New Heroin Vaccine Could Stop Drug Abuse by Blocking High, Study Finds

After successful trials in non-human primates, a vaccine that could be used to treat heroin addicts may officially be on the way, IFLScience reports. Developed at the Scripps Research Institute (TSRI), the serum blocks the “high” of the opioid. So far, it’s been shown to be effective up to eight months after being injected. Read on below to find out more.

The vaccine. After successful trials in non-human primates, a vaccine that could be used to treat heroin addicts may officially be on the way, IFLScience reports. The vaccine was developed at the Scripps Research Institute (TSRI), and has been shown to be effective up to eight months after being administered. Now, it’s being deemed as the cure to the current heroin epidemic in the U.S.

How it works. So, exactly how does the vaccine work? According to IFLScience, the neutralizing serum “blocks the ‘high’ of heroin”— we’ll get into the specifics later on.

First vaccine. As IFLScience reports, the vaccine is the first ever to pass this stage of testing— thus, it’s a major deal. As a result, researchers now hope they will finally be approved to move on to clinical testing. After that, they hope to get it out on the market in order to help addicts.

How it works pt2. In terms of specifics, the vaccine works by “teaching the immune system to produce antibodies against heroin, and the psychoactive products within it that cause the high users experience,” IFLScience reports. This is done by exposing the immune system to part of the opioid’s molecule’s structure.

How it works pt2. Then, the next time heroin is introduced into the body, the newly created antibodies will attack it, thereby neutralizing the drug’s molecules. “Users (in this trial, rhesus monkeys) don’t feel the euphoria from heroin, because the heroin molecules are blocked before they can reach the brain,” IFLScience explains.

Previous data. The study leader revealed that the new findings validate previous data on the matter. “This validates our previous rodent data and positions our vaccine in a favorable light for anticipated clinical evaluation,” study leader Kim Janda said in a statement, according to IFLScience. “We believe this vaccine candidate will prove safe for human trials.”

Purpose. Overall, researchers hope to use the vaccine in order to treat heroin addicts. They plan to do this by “removing the high they get from the drug, and their motivation for taking the drug at all,” IFLScience reports. This in turn could help prevent releases in recovering addicts.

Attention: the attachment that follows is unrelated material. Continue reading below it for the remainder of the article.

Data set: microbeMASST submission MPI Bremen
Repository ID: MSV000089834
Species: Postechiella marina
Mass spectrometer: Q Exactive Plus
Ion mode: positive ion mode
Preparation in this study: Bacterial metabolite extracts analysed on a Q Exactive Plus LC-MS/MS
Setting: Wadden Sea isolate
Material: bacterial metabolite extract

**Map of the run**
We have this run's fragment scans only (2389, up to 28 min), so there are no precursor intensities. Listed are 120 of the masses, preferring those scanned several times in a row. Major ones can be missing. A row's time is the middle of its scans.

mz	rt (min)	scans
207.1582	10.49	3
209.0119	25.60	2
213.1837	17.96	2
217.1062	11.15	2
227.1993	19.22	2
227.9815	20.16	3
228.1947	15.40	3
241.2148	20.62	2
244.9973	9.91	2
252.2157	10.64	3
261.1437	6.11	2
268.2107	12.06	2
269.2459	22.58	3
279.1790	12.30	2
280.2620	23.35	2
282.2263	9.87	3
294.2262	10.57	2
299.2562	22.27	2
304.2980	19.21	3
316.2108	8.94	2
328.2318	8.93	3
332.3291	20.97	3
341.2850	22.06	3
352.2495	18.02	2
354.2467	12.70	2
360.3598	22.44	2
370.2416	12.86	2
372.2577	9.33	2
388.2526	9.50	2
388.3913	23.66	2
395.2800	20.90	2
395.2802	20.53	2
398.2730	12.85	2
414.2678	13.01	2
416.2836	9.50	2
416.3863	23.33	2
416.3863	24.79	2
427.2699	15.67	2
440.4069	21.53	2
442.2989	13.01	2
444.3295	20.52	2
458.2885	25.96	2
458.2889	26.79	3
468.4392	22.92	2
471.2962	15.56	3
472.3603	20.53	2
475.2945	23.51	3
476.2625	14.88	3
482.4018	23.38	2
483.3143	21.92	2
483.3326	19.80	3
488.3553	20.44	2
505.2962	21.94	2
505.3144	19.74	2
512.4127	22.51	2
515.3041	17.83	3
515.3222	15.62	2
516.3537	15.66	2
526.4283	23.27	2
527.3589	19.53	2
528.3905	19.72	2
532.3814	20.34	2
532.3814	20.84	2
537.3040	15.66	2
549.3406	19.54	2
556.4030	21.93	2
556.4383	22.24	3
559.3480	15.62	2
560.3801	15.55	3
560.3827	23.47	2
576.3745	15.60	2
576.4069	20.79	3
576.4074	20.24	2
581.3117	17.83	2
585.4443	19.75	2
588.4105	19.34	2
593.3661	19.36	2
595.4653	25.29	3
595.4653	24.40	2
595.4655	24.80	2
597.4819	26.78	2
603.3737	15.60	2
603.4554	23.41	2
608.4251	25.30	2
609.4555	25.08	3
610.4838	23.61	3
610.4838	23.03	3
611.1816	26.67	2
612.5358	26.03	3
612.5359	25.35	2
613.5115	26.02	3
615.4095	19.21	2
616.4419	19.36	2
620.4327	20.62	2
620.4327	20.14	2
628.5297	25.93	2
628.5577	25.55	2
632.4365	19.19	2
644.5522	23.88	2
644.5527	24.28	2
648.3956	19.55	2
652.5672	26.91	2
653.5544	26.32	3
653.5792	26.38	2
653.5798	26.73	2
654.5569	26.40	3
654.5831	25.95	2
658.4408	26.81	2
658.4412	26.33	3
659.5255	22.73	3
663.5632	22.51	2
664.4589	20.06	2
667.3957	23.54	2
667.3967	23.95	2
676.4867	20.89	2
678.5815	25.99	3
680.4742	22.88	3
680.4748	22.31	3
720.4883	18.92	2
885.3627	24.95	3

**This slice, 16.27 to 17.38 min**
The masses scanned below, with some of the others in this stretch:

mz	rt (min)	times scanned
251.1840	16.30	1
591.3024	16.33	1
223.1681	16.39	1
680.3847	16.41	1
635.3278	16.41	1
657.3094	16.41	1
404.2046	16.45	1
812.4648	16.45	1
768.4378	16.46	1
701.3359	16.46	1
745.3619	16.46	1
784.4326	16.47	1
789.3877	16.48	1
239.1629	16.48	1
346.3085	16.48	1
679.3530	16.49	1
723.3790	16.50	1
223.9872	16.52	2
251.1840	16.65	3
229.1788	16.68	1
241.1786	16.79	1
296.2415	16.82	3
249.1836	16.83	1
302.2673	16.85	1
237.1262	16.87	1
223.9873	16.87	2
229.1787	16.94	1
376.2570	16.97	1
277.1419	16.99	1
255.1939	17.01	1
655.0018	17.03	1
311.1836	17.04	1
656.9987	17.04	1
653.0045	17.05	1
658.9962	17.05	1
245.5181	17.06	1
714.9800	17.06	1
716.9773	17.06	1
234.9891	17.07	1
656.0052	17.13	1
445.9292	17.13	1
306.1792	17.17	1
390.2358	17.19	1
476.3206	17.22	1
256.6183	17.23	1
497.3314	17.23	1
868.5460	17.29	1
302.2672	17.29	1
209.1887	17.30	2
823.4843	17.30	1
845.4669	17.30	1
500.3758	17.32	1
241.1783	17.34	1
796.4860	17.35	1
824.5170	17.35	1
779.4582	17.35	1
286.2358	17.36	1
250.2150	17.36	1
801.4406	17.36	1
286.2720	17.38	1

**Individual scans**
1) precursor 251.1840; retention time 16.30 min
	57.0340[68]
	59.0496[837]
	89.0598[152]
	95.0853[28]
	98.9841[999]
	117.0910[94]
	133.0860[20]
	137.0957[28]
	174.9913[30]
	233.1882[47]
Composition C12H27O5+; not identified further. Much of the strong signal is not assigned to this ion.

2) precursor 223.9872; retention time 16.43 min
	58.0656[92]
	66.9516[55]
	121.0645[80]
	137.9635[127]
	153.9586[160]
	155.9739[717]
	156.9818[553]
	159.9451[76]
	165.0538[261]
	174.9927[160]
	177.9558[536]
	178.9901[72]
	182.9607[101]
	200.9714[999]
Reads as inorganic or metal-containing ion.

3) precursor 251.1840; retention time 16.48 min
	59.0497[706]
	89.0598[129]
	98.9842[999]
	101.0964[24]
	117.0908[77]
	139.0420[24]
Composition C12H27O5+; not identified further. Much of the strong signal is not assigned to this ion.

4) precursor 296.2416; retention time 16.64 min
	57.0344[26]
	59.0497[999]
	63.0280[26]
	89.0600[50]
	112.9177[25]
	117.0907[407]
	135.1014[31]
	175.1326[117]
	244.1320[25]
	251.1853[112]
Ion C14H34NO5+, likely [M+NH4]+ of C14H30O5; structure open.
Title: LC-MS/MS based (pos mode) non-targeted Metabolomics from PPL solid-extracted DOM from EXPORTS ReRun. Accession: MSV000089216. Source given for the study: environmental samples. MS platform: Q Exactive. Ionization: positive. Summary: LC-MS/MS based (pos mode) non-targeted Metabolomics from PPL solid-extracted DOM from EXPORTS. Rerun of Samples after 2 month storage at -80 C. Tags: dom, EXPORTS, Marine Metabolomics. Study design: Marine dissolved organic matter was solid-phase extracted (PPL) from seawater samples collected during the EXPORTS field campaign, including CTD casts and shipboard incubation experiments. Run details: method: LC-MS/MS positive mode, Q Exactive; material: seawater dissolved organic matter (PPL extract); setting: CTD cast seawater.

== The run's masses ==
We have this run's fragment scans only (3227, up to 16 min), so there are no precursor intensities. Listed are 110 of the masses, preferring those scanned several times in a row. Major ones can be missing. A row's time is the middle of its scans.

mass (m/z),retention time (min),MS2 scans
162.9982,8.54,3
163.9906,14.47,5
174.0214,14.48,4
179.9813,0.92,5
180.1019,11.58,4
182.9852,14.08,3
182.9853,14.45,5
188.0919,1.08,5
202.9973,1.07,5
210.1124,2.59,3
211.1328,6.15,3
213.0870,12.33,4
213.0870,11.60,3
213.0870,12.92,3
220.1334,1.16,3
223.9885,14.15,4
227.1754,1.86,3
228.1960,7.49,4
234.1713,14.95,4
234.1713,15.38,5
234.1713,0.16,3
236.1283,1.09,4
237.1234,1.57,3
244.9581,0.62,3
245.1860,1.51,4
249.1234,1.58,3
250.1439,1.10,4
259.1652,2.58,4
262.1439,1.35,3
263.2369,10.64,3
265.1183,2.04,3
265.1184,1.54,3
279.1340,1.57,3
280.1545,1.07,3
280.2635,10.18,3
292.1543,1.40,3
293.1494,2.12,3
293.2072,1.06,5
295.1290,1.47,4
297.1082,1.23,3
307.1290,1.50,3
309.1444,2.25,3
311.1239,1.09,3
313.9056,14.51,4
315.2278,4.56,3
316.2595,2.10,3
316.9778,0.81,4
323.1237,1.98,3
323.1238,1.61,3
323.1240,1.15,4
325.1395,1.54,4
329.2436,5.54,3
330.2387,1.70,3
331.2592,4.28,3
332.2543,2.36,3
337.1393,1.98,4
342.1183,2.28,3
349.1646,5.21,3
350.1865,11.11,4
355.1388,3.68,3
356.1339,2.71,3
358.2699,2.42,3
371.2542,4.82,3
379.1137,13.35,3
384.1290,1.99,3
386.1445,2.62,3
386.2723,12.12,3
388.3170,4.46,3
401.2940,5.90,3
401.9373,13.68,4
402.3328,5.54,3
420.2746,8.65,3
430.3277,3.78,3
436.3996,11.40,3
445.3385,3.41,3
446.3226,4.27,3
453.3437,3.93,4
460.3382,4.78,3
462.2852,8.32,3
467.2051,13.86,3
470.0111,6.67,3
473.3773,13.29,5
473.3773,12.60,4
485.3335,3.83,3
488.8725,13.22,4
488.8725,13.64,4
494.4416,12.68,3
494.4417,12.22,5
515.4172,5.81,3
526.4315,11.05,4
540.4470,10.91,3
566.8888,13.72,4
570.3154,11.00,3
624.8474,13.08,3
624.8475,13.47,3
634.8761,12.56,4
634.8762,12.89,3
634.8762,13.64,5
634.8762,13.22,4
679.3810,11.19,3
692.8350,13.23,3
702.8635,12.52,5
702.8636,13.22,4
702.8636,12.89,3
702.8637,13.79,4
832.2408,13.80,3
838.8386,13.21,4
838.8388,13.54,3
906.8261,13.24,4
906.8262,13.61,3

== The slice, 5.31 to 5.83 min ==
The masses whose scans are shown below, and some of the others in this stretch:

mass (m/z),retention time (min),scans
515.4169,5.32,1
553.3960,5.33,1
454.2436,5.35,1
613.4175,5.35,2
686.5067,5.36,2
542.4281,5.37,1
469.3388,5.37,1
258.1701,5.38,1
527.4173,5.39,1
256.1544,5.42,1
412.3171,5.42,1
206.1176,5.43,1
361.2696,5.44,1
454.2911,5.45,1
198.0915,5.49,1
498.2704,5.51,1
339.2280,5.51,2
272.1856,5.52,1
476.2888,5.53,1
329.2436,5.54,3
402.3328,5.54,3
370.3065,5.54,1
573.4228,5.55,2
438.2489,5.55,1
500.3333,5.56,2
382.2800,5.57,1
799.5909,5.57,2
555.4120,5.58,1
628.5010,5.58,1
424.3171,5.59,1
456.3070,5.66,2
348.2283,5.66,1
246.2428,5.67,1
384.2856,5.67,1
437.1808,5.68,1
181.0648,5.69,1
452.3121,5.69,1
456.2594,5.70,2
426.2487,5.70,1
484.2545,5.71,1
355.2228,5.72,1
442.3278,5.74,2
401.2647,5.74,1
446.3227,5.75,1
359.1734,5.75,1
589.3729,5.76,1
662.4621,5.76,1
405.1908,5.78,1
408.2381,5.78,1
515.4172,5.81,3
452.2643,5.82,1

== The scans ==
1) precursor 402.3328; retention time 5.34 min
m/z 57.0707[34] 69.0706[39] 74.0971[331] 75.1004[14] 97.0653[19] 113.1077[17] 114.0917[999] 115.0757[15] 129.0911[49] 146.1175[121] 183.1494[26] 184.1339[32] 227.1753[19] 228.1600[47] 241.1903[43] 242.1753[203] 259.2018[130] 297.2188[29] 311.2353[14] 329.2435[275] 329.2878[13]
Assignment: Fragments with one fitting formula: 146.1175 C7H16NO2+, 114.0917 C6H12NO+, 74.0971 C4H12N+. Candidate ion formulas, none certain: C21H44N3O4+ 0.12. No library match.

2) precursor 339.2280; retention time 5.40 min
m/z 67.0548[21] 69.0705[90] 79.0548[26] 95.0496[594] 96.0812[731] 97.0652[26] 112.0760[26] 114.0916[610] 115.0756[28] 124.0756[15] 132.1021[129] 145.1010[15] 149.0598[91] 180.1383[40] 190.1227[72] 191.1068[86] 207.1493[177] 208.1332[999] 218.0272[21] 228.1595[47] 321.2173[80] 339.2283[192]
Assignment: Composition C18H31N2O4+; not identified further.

Trial. According to IFLScience, the trial saw non-human primates— rhesus monkeys, to be exact — injected with the vaccine. They were then given doses of heroin. (Whether or not this is ethical is an entirely different discussion.)

Findings. After giving the primates doses of heroin, researchers discovered that four of the monkeys that were given three doses of the vaccine had a positive immune response, IFLScience reports. Meaning, that, the immune response could neutralize various doses of heroin— a.k.a. it could work in humans.

Findings. That said, the vaccine was found to be most effective the first month after vaccination. Nonetheless, as IFLScience reports, the effect could last for over eight months.

Monkeys. According to IFLScience, half of the primates tested (a total of four) had been pre-vaccinated with the same vaccine in a previous study. “Raising hopes of an effective long-term vaccine for heroin, these two monkeys showed a much higher response to the vaccine in this second round of experiments,” IFLScience reports.

Humans. Of course, if this effect is replicated in people, it means that humans addicted to heroin could be given long-term immunity to the drug. Overall, this would be amazing in terms of helping addicts with their recovery.

Research. Published in the Journal of the American Chemical Society, the research focused on heroin only. Seemingly, it wouldn’t be effective against other drugs (read: opioids).

Other research. In the past, similar studies have been conducted with positive results. For instance, as IFLScience notes, “a previous study by TSRI showed that a vaccine for ‘designer drug’ Fentanyl was effective in mice.”

Future research. So, what’s next for the TSRI team? Namely, the researchers hope to license the vaccine to an outside company for partnering in clinical trials. Then, hopefully, the serum will be able to cure the U.S.’ current drug epidemic.

Source : RebelCircus